#1
i want to get away with just one overhead mic for my drumset, and im planning to go straight into my computer, am i going to need to get a usb mic or is there an adapter of some sort to go into the comp. from a regular mic jack thing, any specific mic suggestions?
also, for the positioning of the mic, i just need a boom stand and position the mic over my head right? thats what i got from the R&Rs,
im going to be askin alot of these kindsa questions for a little while, im finally gettin my studio type room goin, and i got no one else to ask this stuff but you awesome UG peeps
#2
There is no XLR to USB adapter. It is either one or the other. Anything designed with pro applications will have an XLR plug on it. USB mics are designed primarily for things like podcasting, etc. Will it work for drums? Sure. It just won't be as good as a lot of other choices.

One mic on a drumkit is really not going to be very gratifying. What is your purpose for recording? If it is just to play back and listen to assess a performance like a rehearsal or something, that's fine. If it is to make a recording that others will listen to.... you might want to rethink.

CT
Could I get some more talent in the monitors, please?

I know it sounds crazy, but try to learn to inhale your voice. www.thebelcantotechnique.com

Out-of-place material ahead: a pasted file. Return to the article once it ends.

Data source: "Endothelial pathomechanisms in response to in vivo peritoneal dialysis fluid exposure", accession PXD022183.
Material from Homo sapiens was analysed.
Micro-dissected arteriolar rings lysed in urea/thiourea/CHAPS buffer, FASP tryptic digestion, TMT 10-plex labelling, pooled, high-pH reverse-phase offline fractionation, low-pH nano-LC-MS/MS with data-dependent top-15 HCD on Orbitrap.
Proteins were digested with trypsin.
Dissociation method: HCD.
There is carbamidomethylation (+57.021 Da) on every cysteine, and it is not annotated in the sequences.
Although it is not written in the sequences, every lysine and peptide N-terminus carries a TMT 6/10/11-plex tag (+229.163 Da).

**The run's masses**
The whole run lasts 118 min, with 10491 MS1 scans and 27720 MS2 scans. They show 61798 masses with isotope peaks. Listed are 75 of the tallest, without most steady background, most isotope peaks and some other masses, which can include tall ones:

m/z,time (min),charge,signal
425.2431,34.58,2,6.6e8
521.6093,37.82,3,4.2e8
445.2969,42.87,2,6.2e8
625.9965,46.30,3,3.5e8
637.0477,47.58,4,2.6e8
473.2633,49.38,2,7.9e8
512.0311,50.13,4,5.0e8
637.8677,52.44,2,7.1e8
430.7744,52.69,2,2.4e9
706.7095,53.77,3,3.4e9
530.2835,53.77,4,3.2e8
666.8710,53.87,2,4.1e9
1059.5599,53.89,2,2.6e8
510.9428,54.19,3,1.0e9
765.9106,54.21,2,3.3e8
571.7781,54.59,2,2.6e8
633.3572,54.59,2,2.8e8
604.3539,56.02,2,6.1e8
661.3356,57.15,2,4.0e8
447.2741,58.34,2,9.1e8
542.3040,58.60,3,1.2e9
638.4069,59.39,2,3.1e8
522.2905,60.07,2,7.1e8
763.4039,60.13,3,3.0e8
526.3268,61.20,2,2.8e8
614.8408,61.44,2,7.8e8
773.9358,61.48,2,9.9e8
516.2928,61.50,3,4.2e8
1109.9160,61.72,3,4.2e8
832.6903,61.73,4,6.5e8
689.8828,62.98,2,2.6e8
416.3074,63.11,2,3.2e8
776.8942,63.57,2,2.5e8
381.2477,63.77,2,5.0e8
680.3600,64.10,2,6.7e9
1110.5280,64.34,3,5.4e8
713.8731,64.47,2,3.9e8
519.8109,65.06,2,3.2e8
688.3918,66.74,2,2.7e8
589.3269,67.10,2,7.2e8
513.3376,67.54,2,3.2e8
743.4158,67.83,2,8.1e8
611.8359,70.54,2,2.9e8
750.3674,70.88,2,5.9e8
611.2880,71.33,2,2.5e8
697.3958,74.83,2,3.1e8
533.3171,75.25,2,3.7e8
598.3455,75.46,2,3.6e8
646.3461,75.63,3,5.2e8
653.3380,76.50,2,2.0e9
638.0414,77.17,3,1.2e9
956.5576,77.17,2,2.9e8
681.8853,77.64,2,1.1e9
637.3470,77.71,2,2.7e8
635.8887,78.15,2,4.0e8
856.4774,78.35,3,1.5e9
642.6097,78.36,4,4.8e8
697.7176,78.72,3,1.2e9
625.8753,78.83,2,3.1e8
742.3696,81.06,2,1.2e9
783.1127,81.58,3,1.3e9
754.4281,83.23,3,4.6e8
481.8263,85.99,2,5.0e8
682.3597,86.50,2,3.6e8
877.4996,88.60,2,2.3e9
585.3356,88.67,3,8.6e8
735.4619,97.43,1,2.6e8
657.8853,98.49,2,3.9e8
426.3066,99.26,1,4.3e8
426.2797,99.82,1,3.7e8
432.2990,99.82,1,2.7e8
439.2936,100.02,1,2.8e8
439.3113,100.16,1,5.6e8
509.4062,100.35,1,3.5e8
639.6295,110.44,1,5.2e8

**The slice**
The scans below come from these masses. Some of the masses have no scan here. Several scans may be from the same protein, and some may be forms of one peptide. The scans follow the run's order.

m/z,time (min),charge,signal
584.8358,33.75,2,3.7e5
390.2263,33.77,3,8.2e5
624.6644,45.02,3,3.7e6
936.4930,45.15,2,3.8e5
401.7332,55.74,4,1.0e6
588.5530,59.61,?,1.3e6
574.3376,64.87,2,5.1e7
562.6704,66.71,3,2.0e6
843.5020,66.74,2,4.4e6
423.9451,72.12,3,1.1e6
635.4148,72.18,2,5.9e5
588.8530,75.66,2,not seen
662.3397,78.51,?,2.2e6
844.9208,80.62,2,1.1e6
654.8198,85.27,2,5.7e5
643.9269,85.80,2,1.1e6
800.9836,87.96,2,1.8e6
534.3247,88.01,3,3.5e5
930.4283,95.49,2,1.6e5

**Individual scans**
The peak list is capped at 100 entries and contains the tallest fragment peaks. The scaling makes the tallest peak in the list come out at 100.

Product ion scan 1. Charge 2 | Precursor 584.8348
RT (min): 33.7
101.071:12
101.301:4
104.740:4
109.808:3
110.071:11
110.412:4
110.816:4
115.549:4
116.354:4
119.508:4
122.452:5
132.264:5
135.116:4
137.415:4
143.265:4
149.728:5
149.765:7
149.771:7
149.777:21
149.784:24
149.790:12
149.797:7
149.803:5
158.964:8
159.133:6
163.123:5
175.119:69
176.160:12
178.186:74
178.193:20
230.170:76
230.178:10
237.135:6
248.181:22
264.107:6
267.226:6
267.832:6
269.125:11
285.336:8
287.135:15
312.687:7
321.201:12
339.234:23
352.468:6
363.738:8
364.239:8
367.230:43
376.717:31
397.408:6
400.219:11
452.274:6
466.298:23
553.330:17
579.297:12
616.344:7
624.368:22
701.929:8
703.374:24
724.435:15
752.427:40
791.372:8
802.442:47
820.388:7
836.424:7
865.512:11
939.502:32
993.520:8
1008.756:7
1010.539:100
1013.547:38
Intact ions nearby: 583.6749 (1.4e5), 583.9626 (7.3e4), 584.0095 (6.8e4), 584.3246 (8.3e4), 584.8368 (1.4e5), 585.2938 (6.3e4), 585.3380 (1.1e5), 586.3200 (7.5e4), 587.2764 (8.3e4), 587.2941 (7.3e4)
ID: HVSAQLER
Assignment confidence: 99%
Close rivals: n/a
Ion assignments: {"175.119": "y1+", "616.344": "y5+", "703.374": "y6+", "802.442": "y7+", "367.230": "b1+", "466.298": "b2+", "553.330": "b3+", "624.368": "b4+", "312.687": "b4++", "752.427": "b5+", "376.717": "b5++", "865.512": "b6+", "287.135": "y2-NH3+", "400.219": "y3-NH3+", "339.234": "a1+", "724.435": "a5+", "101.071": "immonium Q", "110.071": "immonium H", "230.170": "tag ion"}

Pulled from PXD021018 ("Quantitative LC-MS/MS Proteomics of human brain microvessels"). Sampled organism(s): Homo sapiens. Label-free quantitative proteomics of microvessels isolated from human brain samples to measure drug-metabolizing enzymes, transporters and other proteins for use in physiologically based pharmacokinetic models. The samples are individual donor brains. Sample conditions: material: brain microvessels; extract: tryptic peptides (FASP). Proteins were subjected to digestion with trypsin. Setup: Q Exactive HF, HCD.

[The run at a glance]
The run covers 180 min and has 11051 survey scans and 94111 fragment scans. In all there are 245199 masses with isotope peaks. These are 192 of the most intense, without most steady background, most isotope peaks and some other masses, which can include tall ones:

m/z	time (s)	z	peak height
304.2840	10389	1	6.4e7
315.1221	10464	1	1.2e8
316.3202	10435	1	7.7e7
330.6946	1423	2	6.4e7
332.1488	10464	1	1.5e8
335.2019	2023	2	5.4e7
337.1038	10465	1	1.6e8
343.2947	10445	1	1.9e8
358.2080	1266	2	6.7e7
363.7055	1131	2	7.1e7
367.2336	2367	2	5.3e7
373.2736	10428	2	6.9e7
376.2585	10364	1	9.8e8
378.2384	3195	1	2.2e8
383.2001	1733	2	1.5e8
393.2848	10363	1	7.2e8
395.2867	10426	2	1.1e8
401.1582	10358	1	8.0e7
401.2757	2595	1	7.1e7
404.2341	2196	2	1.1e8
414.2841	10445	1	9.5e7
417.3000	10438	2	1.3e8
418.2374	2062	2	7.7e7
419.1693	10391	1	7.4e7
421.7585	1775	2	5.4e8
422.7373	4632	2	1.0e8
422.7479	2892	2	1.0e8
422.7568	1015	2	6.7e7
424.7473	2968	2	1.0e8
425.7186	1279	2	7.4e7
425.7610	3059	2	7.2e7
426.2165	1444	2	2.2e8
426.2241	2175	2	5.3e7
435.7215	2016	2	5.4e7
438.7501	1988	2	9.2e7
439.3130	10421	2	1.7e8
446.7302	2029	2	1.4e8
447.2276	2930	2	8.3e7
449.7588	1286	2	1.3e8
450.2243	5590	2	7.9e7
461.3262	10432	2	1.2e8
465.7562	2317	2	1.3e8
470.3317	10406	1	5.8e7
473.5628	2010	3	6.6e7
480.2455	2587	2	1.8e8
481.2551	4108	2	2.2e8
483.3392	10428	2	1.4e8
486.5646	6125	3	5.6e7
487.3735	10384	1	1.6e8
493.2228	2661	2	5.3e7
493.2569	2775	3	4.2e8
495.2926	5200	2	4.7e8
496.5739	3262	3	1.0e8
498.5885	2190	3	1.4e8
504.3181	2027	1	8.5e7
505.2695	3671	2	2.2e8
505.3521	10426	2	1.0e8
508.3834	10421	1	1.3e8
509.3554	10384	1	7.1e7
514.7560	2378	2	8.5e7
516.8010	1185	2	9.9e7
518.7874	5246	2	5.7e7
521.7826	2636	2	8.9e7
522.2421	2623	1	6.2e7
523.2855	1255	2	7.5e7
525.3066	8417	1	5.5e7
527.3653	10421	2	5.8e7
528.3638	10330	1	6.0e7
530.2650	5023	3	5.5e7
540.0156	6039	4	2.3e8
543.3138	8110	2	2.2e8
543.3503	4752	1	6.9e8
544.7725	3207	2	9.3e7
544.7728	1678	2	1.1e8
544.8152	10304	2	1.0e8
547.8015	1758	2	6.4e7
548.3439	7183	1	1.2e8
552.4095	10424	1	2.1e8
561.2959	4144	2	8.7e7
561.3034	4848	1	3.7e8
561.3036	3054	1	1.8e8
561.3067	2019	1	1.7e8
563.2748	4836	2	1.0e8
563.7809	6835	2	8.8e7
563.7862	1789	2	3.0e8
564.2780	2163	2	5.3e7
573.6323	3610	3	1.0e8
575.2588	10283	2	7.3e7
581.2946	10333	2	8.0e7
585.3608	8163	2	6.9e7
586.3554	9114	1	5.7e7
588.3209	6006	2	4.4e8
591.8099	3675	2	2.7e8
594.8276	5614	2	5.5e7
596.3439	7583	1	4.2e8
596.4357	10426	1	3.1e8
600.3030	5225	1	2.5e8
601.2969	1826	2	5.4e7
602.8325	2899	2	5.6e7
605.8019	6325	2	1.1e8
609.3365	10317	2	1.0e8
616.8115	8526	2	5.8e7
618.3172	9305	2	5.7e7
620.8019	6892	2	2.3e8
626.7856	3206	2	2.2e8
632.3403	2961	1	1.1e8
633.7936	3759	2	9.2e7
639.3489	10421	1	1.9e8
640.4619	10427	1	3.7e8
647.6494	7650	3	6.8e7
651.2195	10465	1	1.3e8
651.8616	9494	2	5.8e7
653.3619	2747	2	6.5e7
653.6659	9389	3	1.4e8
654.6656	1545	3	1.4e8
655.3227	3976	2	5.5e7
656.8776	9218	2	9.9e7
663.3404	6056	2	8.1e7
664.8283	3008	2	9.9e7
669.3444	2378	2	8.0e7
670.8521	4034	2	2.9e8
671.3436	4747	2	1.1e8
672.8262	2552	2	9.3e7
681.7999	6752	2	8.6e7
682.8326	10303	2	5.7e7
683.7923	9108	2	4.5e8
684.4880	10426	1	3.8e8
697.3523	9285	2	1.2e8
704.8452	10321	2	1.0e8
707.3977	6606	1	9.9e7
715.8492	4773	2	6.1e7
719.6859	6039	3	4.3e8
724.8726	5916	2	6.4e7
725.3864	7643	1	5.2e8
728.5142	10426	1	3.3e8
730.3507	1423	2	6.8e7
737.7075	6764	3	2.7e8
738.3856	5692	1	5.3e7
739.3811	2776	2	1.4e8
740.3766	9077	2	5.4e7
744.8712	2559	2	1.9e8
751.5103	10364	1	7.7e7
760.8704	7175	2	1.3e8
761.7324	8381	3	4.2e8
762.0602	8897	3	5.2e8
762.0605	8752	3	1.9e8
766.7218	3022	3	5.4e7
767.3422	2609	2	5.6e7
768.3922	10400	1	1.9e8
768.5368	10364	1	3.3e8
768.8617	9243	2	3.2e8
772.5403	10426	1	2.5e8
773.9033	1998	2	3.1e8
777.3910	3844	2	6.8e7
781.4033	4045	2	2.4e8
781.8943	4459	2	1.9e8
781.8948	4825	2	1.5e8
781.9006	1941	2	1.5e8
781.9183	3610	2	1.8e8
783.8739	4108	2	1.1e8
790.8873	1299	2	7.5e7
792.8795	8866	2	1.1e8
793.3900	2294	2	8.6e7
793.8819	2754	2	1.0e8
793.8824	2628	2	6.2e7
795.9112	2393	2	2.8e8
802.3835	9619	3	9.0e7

Chris is the king of relating music things to other objects in real life.
#4
there's no such thing as a quality USB mic...just get a good interface and use whatever mics you like...no limits!
#5
Quote by llanafreak44
One mic would work great, ASSUMING you have a great room, a great set, and a GREAT GREAT drummer.


Not necessarily true. If you want a jazz-kit sound, or a roomy 1950's drum sound, then yes. If you want a modern rock sound.... no way.... never with one mic, no matter how good everything else is.

CT
Could I get some more talent in the monitors, please?

I know it sounds crazy, but try to learn to inhale your voice. www.thebelcantotechnique.com

Chris is the king of relating music things to other objects in real life.
#6
ok the...since a single mic seems to be out of the picture, would i need to buy individual microphones for each drum, the kits that they sell usually only have 5 mics (3 toms, snare, bass), how do you mic the cymbals in this situation, also, since i have 4 toms would i need 4 mics, or could i put one mic between two toms or something like that,
#7
As a general rule, the 'in your face' drum sound is only achieved by placing the mics 'in the face' of the kit. As much as possible, you mic each head individually. Given that this is not always possible, then compromises are made. It is better to put one mic between two toms than it is to put one between the snare and the floor tom for instance.

For cymbals, they're captured in the overhead mics. Typically you will use two small (or maybe medium) diaphragm condensors over the kit to catch the 'whole kit' sound. When that 'whole kit' sound is added to the 'in your face' sound, it adds a 'live' feel to the performance as opposed to a really mechanical and processed sound. This is where the cymbals live in your mix.

CT
Could I get some more talent in the monitors, please?

I know it sounds crazy, but try to learn to inhale your voice. www.thebelcantotechnique.com

Chris is the king of relating music things to other objects in real life.
#8
1 mic on the bass drum, 1 on the snare, 1 around the toms and 2 overhead?